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Carmakers urge unified emission standards

Automakers decry the Obama administration's decision to reconsider California's request to waive federal rules. A waiver would let the state impose its own limits on greenhouse gas emissions.

February 04, 2009|Ben Meyerson

WASHINGTON — Car companies brought more than just new vehicles to this year's Washington Auto Show. Executives at Volkswagen and Toyota Motor Corp., for instance, put their political goals on stage alongside fancy concept cars in their push for unified national fuel-efficiency and vehicle emission standards.

The manufacturers took aim Tuesday at the Obama administration's decision last week to reconsider California's request to waive federal rules in favor of the state's own stricter limits on greenhouse gas emissions.

A waiver would allow as many as 20 states to enforce rules that would lead to more fuel-efficient cars than required by federal law.

"We are committed to a fuel-efficient and CO2-reduced vehicle for the future, but we need a clear federal objective," said Stefan Jacoby, chief executive of Volkswagen Group of America. He said it would be too costly to meet varying standards in every state.

Under the Bush administration, the U.S. Environmental Protection Agency denied California's request in 2007 for a waiver. The EPA said granting it would lead to a patchwork of rules that would be a poor substitute for an all-encompassing national standard.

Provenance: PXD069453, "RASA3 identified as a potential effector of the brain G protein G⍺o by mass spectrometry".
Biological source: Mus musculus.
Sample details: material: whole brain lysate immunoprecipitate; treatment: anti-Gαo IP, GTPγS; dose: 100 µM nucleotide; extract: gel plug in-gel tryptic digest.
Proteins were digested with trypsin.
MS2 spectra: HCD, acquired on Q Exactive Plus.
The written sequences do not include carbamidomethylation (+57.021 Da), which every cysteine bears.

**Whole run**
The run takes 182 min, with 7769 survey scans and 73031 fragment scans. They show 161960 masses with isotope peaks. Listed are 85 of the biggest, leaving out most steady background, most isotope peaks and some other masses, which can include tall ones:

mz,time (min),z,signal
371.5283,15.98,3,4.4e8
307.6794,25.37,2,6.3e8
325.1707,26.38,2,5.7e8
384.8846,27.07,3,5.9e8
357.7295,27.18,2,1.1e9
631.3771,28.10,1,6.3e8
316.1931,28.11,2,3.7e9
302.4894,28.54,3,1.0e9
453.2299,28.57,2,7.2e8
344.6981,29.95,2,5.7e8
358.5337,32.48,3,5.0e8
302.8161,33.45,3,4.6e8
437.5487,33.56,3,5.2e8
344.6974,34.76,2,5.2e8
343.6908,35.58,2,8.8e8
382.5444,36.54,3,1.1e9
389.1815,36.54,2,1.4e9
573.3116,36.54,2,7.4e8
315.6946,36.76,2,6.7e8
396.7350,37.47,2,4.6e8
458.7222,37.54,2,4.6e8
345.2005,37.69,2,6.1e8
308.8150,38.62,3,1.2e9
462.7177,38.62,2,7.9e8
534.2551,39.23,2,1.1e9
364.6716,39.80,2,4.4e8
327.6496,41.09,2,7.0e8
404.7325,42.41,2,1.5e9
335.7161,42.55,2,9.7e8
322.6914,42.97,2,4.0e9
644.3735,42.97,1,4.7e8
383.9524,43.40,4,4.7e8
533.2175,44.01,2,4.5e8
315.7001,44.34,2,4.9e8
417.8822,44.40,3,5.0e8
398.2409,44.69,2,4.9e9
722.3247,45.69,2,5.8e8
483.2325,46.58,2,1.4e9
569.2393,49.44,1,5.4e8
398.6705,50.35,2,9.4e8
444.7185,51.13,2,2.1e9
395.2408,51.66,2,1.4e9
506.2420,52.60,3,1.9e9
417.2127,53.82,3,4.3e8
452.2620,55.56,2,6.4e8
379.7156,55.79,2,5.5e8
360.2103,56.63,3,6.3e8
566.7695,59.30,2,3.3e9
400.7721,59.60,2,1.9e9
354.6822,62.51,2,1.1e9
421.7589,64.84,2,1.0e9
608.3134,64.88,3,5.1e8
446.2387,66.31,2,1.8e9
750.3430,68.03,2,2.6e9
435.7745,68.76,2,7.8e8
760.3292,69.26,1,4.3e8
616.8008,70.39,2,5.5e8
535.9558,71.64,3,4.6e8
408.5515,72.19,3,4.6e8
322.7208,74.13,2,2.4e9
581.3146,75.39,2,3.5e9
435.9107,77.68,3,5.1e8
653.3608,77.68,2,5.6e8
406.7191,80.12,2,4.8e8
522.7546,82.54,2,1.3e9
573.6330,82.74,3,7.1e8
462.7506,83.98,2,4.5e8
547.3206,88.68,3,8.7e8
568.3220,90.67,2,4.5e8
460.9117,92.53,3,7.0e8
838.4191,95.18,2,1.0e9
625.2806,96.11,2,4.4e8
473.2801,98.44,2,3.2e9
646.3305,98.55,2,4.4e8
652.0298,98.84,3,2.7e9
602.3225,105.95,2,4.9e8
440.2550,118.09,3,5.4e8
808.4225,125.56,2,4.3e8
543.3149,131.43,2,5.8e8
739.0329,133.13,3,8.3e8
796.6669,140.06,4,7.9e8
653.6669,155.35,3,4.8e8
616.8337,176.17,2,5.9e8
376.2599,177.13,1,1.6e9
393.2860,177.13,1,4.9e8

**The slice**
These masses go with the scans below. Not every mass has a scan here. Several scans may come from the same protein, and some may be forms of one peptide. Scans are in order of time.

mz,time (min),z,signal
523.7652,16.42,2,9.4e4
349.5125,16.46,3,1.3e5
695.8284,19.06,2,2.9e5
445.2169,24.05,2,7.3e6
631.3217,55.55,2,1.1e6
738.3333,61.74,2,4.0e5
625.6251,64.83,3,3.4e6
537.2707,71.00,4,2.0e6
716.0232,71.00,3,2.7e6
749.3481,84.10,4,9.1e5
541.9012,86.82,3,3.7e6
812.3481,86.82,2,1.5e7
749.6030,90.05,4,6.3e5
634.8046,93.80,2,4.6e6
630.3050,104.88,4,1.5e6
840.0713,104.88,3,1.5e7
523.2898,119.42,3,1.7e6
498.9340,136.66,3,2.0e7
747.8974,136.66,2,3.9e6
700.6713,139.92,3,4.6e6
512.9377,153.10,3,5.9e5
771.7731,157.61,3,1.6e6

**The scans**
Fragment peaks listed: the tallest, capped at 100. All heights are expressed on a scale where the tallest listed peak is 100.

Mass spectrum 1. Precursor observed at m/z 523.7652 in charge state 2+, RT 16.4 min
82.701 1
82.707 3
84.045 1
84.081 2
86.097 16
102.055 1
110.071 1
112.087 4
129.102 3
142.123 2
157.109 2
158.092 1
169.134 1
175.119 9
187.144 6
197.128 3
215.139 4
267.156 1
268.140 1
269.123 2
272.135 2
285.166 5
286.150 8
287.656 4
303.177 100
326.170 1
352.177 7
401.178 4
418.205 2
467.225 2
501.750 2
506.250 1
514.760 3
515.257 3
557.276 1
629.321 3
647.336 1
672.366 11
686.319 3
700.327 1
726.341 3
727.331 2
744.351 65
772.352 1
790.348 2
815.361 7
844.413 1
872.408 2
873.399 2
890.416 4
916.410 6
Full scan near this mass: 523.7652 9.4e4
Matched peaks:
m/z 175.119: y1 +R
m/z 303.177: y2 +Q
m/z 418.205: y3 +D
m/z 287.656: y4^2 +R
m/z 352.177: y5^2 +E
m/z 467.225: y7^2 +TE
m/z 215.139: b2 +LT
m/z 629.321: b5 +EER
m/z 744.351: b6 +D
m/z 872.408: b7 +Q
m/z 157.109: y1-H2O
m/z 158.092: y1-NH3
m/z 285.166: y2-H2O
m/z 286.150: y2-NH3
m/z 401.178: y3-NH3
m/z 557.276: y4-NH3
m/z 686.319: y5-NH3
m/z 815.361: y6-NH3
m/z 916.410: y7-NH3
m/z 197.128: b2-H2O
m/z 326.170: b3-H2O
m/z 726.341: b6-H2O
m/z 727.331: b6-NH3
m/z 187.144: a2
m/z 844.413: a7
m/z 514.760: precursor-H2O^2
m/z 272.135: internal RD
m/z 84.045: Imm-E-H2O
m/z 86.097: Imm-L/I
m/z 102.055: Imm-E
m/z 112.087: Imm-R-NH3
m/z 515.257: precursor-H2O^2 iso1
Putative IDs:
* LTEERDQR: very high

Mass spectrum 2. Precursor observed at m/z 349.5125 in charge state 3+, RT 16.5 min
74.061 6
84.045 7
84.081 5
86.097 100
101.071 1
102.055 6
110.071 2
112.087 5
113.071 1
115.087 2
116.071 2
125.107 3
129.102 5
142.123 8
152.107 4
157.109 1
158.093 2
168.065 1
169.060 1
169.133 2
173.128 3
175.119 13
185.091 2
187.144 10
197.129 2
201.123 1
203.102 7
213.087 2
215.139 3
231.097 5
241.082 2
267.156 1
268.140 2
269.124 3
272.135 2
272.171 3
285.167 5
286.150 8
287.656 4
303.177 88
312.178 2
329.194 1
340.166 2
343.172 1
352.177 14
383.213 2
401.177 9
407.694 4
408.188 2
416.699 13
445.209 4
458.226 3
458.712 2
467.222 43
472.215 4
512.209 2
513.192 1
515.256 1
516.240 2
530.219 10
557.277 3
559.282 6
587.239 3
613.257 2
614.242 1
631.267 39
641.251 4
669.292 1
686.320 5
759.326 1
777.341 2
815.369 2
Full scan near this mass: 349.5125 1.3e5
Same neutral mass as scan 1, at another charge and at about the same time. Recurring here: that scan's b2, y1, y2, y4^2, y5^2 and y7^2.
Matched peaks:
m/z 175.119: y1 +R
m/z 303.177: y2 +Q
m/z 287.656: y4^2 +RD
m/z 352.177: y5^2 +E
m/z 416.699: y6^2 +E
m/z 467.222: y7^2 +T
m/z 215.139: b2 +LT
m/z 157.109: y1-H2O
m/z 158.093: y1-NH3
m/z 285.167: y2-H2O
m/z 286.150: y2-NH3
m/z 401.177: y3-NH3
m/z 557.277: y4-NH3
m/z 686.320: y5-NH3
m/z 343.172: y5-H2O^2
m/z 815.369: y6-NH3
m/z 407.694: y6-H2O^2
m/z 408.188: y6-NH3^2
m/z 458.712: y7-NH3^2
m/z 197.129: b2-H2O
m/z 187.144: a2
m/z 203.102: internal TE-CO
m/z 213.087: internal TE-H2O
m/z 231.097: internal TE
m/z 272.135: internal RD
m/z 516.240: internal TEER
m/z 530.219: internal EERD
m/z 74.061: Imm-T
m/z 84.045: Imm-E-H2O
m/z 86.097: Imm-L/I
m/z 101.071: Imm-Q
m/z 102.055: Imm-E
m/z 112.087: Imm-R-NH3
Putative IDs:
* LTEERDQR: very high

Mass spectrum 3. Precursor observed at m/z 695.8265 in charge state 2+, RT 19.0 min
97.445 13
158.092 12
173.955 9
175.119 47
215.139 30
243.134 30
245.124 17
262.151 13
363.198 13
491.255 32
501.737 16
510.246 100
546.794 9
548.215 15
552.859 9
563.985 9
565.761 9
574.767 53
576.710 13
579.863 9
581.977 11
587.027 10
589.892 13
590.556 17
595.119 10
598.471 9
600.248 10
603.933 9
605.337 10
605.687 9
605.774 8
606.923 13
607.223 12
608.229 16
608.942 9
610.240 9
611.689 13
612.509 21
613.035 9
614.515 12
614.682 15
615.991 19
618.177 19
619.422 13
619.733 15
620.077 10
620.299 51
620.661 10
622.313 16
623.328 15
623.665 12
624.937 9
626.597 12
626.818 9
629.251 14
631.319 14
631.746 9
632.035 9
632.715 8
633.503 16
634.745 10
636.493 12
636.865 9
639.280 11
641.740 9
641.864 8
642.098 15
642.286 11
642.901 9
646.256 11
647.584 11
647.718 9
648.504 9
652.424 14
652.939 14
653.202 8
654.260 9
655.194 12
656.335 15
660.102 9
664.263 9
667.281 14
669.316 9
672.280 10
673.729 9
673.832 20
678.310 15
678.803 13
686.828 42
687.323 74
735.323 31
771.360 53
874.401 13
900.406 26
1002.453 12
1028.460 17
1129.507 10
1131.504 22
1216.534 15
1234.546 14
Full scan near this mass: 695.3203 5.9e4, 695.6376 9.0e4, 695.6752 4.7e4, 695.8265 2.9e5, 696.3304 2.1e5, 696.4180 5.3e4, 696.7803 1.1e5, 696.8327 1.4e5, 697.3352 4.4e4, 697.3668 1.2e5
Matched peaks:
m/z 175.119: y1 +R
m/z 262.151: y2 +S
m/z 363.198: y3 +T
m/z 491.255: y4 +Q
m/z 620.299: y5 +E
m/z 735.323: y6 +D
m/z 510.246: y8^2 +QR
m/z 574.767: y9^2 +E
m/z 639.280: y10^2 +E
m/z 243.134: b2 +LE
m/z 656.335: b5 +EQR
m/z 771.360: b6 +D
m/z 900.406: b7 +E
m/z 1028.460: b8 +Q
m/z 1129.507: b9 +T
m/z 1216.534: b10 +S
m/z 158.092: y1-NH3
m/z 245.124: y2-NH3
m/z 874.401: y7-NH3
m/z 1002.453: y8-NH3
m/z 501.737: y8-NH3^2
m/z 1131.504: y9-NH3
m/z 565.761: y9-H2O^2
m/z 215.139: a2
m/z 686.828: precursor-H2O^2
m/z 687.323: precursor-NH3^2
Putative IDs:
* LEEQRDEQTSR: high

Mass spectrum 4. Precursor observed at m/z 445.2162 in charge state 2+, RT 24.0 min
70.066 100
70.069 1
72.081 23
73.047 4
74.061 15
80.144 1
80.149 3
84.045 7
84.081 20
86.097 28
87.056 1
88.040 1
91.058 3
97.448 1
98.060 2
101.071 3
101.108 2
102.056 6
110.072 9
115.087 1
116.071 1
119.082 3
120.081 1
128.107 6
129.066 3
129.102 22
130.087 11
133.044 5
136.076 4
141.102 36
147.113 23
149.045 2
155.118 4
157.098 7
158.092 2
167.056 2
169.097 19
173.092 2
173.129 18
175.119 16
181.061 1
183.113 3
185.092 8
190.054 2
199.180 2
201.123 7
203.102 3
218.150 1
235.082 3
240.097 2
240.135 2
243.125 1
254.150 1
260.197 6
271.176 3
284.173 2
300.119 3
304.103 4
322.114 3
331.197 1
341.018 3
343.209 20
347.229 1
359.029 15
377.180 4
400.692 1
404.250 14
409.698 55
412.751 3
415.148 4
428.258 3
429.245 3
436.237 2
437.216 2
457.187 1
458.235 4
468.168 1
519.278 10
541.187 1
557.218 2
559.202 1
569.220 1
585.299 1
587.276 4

The California restrictions would reduce vehicle greenhouse gas emissions 30% from 2002 levels by 2016. Thirteen states and the District of Columbia have adopted the same regulations, and six more states are considering them.

Irv Miller, a Toyota vice president for environmental policy, said any change in fuel economy and emission rules needed to come from the federal government.

"Let's settle on a standard and move forward," Miller said. "We don't have time to move from one regulation to another. We have to have a single standard for all 50 states."

Margo Oge, EPA's head of transportation and air quality issues, said her agency would soon seek public comment on California's waiver request.

"We will make our decision based on our best understanding of the current situation," Oge said.

However, the auto industry's perception of regulatory uncertainty has spawned a new phenomenon, said Mike Stanton, president of the Assn. of International Automobile Manufacturers, an industry trade group.

At an industry event Tuesday, Stanton said, "We were all asking the regulators to regulate us, and I don't think that's ever happened before. And we need it!"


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